The lecture hall is also a planetarium which sounded like fun but the reservations had been fully booked. Once we tried it we weren’t as impressed as they wanted us to be; the chairs hadn’t been maintained to recline properly and the script sort of was using the gimmick rather than really taking advantage of it. Liam’s pretty much free range and has found what was described as a radio drama, but ended up being a history of Cunard script with slide presentation. He’d had a unit in radio theater at school so was quite taken with the project. He and Fiona were both selected to be “assistants” at the Saturday magic show, which was as much comedy as magic and great fun to watch. Fiona is a natural “ham.” She also enjoyed an afternoon of HER card game.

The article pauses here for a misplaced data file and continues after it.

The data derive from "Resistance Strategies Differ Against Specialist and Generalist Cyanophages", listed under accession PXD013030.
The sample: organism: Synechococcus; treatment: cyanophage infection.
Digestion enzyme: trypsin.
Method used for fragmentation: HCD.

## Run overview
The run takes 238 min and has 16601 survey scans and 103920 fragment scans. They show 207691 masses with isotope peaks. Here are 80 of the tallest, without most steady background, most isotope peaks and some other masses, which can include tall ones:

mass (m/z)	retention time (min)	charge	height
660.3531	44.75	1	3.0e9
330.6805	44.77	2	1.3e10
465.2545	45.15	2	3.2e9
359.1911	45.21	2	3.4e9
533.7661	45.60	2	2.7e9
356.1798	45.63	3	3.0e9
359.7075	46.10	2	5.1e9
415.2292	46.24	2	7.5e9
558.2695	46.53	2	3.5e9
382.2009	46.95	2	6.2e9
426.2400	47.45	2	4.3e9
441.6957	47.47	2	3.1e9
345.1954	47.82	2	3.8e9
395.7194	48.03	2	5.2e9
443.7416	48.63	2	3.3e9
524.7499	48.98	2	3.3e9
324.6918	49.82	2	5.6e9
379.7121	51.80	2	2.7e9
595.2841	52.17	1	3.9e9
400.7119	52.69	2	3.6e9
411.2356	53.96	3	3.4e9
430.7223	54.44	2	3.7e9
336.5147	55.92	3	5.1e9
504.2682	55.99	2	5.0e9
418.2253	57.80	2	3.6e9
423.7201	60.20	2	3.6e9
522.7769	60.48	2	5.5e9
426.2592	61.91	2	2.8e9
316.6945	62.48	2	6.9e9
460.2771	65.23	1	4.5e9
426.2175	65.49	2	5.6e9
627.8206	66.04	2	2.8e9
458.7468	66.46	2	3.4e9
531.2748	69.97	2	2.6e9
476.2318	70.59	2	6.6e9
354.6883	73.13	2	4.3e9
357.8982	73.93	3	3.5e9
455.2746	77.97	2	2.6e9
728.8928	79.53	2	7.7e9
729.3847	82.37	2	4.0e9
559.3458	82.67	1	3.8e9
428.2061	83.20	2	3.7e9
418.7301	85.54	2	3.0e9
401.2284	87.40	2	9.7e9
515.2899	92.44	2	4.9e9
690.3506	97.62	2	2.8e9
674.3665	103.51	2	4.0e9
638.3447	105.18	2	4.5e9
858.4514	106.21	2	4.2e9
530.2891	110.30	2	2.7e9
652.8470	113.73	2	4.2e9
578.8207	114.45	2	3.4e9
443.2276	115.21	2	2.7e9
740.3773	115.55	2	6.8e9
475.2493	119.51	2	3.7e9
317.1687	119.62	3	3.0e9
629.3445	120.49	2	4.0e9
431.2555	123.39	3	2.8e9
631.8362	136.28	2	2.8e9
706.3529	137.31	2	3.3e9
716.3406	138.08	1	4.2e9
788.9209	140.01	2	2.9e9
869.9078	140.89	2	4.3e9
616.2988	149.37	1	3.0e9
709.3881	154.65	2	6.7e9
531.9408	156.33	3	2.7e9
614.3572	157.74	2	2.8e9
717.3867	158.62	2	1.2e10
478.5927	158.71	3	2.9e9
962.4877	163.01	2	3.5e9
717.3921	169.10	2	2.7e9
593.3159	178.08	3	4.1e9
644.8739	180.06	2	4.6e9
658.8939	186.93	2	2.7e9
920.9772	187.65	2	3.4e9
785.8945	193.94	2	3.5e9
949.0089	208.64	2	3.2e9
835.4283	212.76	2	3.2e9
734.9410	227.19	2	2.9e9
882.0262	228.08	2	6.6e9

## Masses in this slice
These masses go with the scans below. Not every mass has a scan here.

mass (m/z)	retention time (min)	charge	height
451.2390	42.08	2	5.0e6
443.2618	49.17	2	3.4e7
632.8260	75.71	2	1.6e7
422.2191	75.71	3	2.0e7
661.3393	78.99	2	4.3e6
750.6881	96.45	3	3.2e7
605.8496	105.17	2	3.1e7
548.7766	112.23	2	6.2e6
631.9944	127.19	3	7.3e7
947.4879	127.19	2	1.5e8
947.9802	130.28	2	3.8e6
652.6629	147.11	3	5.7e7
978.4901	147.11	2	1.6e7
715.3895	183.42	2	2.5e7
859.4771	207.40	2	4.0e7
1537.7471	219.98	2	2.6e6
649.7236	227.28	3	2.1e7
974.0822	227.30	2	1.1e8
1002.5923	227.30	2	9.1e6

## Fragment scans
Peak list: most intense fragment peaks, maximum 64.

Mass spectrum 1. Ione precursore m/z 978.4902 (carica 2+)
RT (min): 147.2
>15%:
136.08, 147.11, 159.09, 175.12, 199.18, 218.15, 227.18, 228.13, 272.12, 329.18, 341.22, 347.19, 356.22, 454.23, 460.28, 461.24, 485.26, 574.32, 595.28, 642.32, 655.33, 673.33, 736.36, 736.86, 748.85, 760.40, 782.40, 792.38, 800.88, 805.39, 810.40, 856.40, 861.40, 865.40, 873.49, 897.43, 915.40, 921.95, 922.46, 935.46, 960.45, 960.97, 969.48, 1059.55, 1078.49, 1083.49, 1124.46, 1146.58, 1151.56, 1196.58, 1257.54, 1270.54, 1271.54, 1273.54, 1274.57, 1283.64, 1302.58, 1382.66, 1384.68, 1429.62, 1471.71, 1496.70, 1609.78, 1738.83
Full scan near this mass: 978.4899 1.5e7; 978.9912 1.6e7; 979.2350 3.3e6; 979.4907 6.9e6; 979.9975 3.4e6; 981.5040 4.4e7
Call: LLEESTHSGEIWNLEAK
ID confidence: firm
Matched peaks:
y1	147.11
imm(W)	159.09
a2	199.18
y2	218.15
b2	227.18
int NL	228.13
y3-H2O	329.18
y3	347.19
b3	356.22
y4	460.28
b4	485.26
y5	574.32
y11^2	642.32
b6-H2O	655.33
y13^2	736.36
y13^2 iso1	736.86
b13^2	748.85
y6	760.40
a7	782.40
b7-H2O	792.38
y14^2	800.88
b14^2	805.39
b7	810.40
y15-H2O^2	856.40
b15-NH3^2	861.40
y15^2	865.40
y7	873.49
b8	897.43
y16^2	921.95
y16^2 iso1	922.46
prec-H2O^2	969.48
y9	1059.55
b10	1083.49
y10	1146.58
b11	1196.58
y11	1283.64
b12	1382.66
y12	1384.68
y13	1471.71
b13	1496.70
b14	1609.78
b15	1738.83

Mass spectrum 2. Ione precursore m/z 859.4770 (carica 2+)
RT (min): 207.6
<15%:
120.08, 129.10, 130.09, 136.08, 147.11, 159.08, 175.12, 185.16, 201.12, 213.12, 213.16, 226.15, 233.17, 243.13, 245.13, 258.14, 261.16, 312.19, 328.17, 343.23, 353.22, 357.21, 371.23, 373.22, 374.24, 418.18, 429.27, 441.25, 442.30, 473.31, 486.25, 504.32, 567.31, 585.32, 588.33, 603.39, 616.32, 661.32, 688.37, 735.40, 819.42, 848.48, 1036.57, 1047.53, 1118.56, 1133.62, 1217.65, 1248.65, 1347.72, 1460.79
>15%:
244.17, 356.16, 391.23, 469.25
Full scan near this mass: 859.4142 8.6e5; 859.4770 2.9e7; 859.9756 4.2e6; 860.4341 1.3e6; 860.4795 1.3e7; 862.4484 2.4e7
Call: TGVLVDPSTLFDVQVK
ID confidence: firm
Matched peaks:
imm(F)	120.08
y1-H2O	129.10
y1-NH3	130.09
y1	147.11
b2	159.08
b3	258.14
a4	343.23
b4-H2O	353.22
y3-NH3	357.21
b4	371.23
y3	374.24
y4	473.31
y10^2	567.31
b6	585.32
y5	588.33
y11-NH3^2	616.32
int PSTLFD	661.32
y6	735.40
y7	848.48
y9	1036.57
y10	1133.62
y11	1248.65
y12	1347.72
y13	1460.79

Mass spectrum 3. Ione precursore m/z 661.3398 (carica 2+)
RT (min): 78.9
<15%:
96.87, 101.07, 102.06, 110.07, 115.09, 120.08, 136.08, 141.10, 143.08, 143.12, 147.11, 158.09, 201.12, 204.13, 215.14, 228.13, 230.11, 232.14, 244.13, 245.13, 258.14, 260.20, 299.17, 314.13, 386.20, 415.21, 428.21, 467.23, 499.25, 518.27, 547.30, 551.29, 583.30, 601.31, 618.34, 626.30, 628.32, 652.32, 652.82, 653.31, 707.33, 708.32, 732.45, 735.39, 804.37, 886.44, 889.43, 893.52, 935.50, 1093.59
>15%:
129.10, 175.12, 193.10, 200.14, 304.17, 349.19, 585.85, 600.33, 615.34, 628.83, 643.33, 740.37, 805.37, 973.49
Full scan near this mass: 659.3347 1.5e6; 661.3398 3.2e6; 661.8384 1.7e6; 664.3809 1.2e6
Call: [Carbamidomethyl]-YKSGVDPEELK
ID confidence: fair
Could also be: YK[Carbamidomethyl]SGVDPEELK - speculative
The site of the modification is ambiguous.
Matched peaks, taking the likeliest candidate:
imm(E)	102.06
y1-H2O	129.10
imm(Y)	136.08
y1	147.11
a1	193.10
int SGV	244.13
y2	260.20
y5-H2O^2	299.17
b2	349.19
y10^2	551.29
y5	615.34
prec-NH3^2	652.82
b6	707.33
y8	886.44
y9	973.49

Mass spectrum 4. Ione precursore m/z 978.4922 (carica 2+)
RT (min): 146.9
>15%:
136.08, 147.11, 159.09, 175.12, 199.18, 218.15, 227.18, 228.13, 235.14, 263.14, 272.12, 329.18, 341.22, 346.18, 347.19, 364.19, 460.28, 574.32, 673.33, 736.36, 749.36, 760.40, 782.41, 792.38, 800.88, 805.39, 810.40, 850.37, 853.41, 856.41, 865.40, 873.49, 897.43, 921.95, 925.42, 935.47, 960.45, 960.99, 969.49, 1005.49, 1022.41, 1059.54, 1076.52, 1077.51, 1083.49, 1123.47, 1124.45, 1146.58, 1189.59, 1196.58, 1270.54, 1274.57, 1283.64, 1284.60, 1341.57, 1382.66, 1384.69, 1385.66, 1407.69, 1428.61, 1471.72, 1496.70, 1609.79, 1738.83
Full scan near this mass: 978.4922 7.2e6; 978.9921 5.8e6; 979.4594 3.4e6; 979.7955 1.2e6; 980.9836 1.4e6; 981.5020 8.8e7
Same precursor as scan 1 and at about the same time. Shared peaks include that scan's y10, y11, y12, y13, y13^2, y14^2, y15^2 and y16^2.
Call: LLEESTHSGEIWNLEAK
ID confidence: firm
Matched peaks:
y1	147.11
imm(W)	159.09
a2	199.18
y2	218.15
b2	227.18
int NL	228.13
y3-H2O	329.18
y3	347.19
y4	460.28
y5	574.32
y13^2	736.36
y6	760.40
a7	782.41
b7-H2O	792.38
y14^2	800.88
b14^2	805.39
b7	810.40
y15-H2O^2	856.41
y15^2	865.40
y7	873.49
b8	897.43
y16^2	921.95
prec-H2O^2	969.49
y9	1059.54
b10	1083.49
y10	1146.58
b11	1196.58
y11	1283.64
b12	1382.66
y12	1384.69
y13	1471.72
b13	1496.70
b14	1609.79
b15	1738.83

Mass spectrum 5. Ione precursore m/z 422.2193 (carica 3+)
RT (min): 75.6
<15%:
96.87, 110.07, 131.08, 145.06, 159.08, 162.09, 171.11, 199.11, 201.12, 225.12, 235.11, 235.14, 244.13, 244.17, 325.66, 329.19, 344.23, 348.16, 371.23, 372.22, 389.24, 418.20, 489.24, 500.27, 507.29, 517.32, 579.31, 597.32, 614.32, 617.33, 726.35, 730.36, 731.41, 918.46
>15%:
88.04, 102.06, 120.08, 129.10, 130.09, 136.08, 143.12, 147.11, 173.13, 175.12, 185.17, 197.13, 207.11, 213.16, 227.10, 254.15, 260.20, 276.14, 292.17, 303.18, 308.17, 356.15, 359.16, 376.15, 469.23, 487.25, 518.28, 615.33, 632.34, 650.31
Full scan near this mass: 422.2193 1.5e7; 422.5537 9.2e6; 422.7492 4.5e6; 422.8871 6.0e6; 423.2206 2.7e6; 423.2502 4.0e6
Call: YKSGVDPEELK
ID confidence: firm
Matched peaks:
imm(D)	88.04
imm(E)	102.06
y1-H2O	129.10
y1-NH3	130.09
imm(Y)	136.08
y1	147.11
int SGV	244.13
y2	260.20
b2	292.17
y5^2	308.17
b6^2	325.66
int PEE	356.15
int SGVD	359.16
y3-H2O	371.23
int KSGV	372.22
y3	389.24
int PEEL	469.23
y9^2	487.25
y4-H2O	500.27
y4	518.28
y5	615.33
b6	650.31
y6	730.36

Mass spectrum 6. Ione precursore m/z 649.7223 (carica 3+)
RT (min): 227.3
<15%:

Sunday morning Liam missed breakfast with the group because he discovered that one of the activities was introduction to fencing, and then missed that because it’s for 18+. He was unhappy with that, particularly since when he attempted to replace it with another activity it was also 18+; fencing he could understand but none of us could explain why you have to be an adult to play table tennis. Both spend at least some time in the children’s activity program (in spite of the fact that Fiona’s incensed by the sign them in and out rules) so are getting some time away from each other but with other kids more-or-less their age, and giving Brian a break from full supervision.